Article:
GREEK TRAGEDY pits human beings against the capricious, and often vengeful, gods. It places mortals in an untenable situation of servitude to the higher whims of the bloodless, soulless deities. Oedipus unknowingly marries his mother and kills his father, then blinds himself as punishment. Cassandra is granted the double-edged sword of prophecy, predicting war and her own personal destruction to a disbelieving audience. Orestes, returned from the Trojan War, is ordered by the gods to kill his mother and is then forced into madness by the furies. Prometheus tries to steal the gods' fire, and is condemned to have his body eaten by carrion.

There are a few figures who have free will, but end up with equally tragic destinies. Interestingly, they're usually women. Medea kills her own children to punish her adulterous husband Jason. Iphigenia, daughter of a warrior king, agrees to be sacrificed so her father and her people can win a battle. And the proto-feminist Antigone, someone who didn't need a pink crochet hat to find her dignity, kills herself rather than be forced to violate her own moral code.

I thought about these stories when I heard that Norma McCorvey, a/k/a Jane Roe, had died. The woman who will forever be tied to our national, generational fight over legalized abortion was 69, and succumbed to heart failure. It's not hard to believe that the years of struggle, first from one side of the barricade and then in a shocking twist, the other, put inhuman pressure on that heart and that spirit.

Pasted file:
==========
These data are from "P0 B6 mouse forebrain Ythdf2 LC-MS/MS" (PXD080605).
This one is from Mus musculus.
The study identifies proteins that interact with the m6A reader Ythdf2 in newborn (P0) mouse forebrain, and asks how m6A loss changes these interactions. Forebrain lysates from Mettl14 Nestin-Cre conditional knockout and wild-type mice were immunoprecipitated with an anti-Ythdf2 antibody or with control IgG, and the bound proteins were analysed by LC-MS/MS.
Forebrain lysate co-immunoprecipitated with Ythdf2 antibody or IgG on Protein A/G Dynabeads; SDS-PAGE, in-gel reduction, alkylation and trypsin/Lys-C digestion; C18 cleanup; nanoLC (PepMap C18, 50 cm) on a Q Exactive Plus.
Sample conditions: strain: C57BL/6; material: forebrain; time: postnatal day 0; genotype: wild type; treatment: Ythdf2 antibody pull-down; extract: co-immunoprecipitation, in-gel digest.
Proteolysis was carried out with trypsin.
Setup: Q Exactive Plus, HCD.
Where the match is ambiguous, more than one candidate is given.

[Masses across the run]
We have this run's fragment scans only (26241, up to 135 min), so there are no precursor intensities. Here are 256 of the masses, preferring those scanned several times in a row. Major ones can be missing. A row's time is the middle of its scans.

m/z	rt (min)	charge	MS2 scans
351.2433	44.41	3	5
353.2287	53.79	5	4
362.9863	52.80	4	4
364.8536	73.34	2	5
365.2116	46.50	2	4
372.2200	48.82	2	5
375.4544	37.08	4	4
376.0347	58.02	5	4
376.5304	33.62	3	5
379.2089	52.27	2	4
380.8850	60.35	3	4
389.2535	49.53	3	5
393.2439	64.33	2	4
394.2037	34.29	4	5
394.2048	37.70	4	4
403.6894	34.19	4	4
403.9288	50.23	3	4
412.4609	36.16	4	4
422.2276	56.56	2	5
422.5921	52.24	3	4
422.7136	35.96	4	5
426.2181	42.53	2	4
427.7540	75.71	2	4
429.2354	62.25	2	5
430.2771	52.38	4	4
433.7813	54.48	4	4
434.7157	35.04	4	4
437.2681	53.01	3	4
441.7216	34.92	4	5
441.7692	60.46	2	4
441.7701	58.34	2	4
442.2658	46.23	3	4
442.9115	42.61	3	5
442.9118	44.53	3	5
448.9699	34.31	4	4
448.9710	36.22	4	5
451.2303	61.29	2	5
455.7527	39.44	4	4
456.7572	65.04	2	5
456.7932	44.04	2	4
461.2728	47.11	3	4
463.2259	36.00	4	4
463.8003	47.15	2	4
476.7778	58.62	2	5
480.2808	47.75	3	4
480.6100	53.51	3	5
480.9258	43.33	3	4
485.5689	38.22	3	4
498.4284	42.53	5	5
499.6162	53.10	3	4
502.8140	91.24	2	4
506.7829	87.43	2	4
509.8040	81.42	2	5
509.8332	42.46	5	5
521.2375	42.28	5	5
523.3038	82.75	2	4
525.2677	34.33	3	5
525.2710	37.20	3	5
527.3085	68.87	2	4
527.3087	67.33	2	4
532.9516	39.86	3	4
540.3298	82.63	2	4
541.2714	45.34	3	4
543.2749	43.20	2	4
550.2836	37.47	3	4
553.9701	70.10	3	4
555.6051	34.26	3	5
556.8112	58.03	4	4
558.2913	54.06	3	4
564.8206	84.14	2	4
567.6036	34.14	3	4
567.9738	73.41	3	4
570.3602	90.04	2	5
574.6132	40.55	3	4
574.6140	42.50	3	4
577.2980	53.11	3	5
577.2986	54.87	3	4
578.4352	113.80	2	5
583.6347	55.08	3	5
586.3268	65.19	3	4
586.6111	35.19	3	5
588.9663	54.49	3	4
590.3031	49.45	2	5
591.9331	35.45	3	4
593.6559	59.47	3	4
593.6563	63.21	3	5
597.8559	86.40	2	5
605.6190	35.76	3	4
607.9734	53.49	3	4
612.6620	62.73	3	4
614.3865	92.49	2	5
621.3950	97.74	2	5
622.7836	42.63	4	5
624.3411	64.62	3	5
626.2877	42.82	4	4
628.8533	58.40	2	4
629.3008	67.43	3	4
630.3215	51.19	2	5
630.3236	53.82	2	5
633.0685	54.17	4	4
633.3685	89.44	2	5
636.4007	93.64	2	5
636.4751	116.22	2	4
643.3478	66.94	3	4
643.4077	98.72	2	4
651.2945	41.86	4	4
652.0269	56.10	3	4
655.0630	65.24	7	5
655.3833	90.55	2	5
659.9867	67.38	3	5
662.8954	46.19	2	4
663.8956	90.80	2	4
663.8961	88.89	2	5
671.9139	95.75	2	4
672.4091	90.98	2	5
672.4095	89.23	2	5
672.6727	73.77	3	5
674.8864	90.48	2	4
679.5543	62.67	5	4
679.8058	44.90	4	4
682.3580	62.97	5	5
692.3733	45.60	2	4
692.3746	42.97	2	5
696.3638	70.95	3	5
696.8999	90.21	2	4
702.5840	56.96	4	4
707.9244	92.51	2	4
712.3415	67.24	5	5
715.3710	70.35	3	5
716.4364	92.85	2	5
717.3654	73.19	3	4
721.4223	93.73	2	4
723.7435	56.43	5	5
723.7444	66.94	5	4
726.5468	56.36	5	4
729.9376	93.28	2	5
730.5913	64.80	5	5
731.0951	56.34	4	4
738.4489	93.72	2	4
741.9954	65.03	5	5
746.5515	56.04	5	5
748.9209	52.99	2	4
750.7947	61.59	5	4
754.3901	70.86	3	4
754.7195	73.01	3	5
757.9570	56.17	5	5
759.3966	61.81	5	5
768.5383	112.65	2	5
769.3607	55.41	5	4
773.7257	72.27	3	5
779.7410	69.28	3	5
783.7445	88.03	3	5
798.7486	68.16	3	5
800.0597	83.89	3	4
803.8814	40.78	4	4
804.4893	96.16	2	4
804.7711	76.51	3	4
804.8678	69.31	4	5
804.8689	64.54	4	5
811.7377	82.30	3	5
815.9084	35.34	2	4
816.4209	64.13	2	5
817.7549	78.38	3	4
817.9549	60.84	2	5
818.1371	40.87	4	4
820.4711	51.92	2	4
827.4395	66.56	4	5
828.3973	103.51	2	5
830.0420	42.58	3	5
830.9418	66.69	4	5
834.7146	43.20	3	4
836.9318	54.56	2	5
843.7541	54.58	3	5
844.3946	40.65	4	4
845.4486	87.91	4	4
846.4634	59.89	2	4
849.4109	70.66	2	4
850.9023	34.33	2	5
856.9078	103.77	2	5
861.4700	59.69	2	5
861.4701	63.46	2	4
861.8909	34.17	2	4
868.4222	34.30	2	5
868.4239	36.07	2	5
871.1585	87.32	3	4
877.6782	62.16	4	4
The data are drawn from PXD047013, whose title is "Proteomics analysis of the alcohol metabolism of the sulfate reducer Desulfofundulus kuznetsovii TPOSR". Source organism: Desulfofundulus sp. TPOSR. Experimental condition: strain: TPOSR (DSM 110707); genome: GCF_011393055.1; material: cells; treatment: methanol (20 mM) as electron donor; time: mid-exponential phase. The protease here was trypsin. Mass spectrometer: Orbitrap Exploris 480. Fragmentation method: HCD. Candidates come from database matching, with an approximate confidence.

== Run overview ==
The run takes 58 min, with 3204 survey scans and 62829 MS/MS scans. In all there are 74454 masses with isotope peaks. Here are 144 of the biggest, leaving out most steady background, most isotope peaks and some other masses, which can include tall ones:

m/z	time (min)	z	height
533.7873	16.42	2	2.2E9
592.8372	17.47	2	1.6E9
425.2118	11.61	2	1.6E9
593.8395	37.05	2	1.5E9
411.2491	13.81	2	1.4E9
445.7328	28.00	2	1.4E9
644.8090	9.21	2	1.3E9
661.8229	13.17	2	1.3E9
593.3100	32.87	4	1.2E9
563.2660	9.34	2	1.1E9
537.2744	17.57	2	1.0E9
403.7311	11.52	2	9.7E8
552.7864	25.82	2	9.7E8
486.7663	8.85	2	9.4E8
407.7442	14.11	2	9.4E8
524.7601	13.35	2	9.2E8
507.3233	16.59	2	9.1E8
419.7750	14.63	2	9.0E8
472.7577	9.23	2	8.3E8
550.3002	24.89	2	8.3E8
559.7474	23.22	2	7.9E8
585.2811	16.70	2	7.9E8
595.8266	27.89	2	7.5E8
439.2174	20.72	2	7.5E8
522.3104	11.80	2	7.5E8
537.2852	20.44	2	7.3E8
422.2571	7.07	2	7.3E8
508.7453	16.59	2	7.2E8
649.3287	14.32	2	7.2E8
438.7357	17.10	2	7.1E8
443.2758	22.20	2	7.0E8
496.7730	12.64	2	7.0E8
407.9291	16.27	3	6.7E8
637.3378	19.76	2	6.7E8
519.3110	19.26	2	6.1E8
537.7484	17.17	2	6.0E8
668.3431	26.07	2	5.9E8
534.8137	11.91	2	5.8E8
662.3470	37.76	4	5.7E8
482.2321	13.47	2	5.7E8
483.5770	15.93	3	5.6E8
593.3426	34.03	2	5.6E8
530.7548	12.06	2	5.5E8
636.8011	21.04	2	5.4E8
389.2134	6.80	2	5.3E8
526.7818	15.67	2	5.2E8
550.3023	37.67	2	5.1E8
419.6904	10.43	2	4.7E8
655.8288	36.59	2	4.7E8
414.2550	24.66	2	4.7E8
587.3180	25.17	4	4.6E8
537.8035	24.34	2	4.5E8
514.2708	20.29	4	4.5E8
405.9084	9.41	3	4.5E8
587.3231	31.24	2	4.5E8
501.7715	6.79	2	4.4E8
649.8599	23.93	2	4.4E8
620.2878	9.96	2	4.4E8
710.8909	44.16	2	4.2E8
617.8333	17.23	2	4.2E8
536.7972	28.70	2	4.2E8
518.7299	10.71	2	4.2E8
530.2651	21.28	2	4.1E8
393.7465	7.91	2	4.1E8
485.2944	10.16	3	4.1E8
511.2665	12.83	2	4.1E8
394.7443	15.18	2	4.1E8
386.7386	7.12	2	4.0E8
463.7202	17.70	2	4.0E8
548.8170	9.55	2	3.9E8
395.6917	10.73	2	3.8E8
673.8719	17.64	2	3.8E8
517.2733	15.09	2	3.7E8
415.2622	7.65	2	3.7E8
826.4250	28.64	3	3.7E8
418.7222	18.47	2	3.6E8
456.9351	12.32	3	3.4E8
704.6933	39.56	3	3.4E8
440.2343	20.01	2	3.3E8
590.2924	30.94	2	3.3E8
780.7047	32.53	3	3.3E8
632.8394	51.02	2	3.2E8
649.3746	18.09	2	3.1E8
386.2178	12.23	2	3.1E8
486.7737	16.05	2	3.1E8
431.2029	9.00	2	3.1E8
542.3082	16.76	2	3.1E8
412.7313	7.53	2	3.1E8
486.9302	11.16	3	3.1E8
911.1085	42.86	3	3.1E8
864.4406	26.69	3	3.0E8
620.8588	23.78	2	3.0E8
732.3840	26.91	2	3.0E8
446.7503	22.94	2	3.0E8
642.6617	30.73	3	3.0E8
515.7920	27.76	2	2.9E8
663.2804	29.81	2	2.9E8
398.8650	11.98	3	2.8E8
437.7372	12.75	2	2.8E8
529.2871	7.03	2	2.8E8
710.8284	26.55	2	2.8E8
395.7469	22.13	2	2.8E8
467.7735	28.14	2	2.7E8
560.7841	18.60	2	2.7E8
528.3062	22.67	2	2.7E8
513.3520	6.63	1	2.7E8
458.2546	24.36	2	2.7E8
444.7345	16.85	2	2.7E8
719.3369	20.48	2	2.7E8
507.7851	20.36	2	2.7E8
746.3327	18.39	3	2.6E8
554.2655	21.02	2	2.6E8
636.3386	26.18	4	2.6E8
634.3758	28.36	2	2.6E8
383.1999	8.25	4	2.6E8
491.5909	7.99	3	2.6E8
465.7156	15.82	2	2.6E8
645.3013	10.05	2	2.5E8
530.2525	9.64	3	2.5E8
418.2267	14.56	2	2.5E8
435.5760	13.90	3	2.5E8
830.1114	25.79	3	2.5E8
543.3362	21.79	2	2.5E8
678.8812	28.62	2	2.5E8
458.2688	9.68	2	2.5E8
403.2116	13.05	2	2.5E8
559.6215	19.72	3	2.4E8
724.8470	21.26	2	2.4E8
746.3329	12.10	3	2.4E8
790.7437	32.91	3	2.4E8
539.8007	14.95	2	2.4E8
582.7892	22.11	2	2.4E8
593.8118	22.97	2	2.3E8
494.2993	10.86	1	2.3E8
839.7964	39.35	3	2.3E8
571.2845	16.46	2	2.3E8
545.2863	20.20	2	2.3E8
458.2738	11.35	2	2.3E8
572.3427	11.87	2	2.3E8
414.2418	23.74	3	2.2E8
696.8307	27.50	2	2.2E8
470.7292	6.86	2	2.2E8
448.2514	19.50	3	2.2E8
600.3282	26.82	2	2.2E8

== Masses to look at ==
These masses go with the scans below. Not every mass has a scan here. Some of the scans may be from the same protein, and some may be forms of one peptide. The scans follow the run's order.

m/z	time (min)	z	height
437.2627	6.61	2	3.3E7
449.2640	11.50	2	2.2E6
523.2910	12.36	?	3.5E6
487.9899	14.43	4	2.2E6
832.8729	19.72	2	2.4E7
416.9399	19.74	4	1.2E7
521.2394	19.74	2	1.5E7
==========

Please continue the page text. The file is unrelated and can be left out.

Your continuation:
In 1973, McCorvey was recruited as the name plaintiff in a lawsuit against Texas' restrictive abortion laws. A young feminist attorney, Sarah Weddingtin, used McCorvey's inability to get an abortion to petition the Supreme Court to recognize a fundamental right to destroy the developing child.

Weddington won, as we all know. McCorvey thought she'd won, too. She spent many years after 1973 celebrating the legal victory that, for many of us, was a bitter example of moral nihilism and judicial activism.

And then, something happened. In the 1990s, McCorvey converted to evangelical Christianity and ultimately, Roman Catholicism. She rejected the landmark Supreme Court case that still divides this nation at its moral core, and described herself "100% pro life," even opposing abortion in cases of rape.

And, perhaps most tellingly, she blamed her lawyers, including the now-famous Weddington, for manipulating her into being a sacrificial lamb for the abortion rights movement.

I look at Jane Roe and I see all of the tragic Greeks who were either caught up in what my friend David calls the "tentacles of circumstance" or who made decisions to sacrifice themselves for a greater good. She was Medea, the mother who could consider the death of a child as some sort of protest, and a plea for freedom. She was Prometheus, seeking a divine power to which she was not entitled. She was Iphigenia, who willingly gave up the hero worship of the evolved pro-choice masses to speak her pro-life truth, a sacrifice of reputation and respect. And most of all, she was Antigone, who killed "Jane Roe" and extinguished her role in that choice crusade to answer to her higher moral code.

In the end, Norma McCorvey will be remembered as the woman who, willingly or not, spearheaded a battle that ended in millions of unborn children. She spent the last two decades of her life trying to change that narrative, re-create her story, repackage her message. It was a courageous act.

My hope is that the unforgiving furies she encountered in her seven decades have ended their manic pursuit, and that she has now found the peace that eluded her in life.

Christine Flowers is a lawyer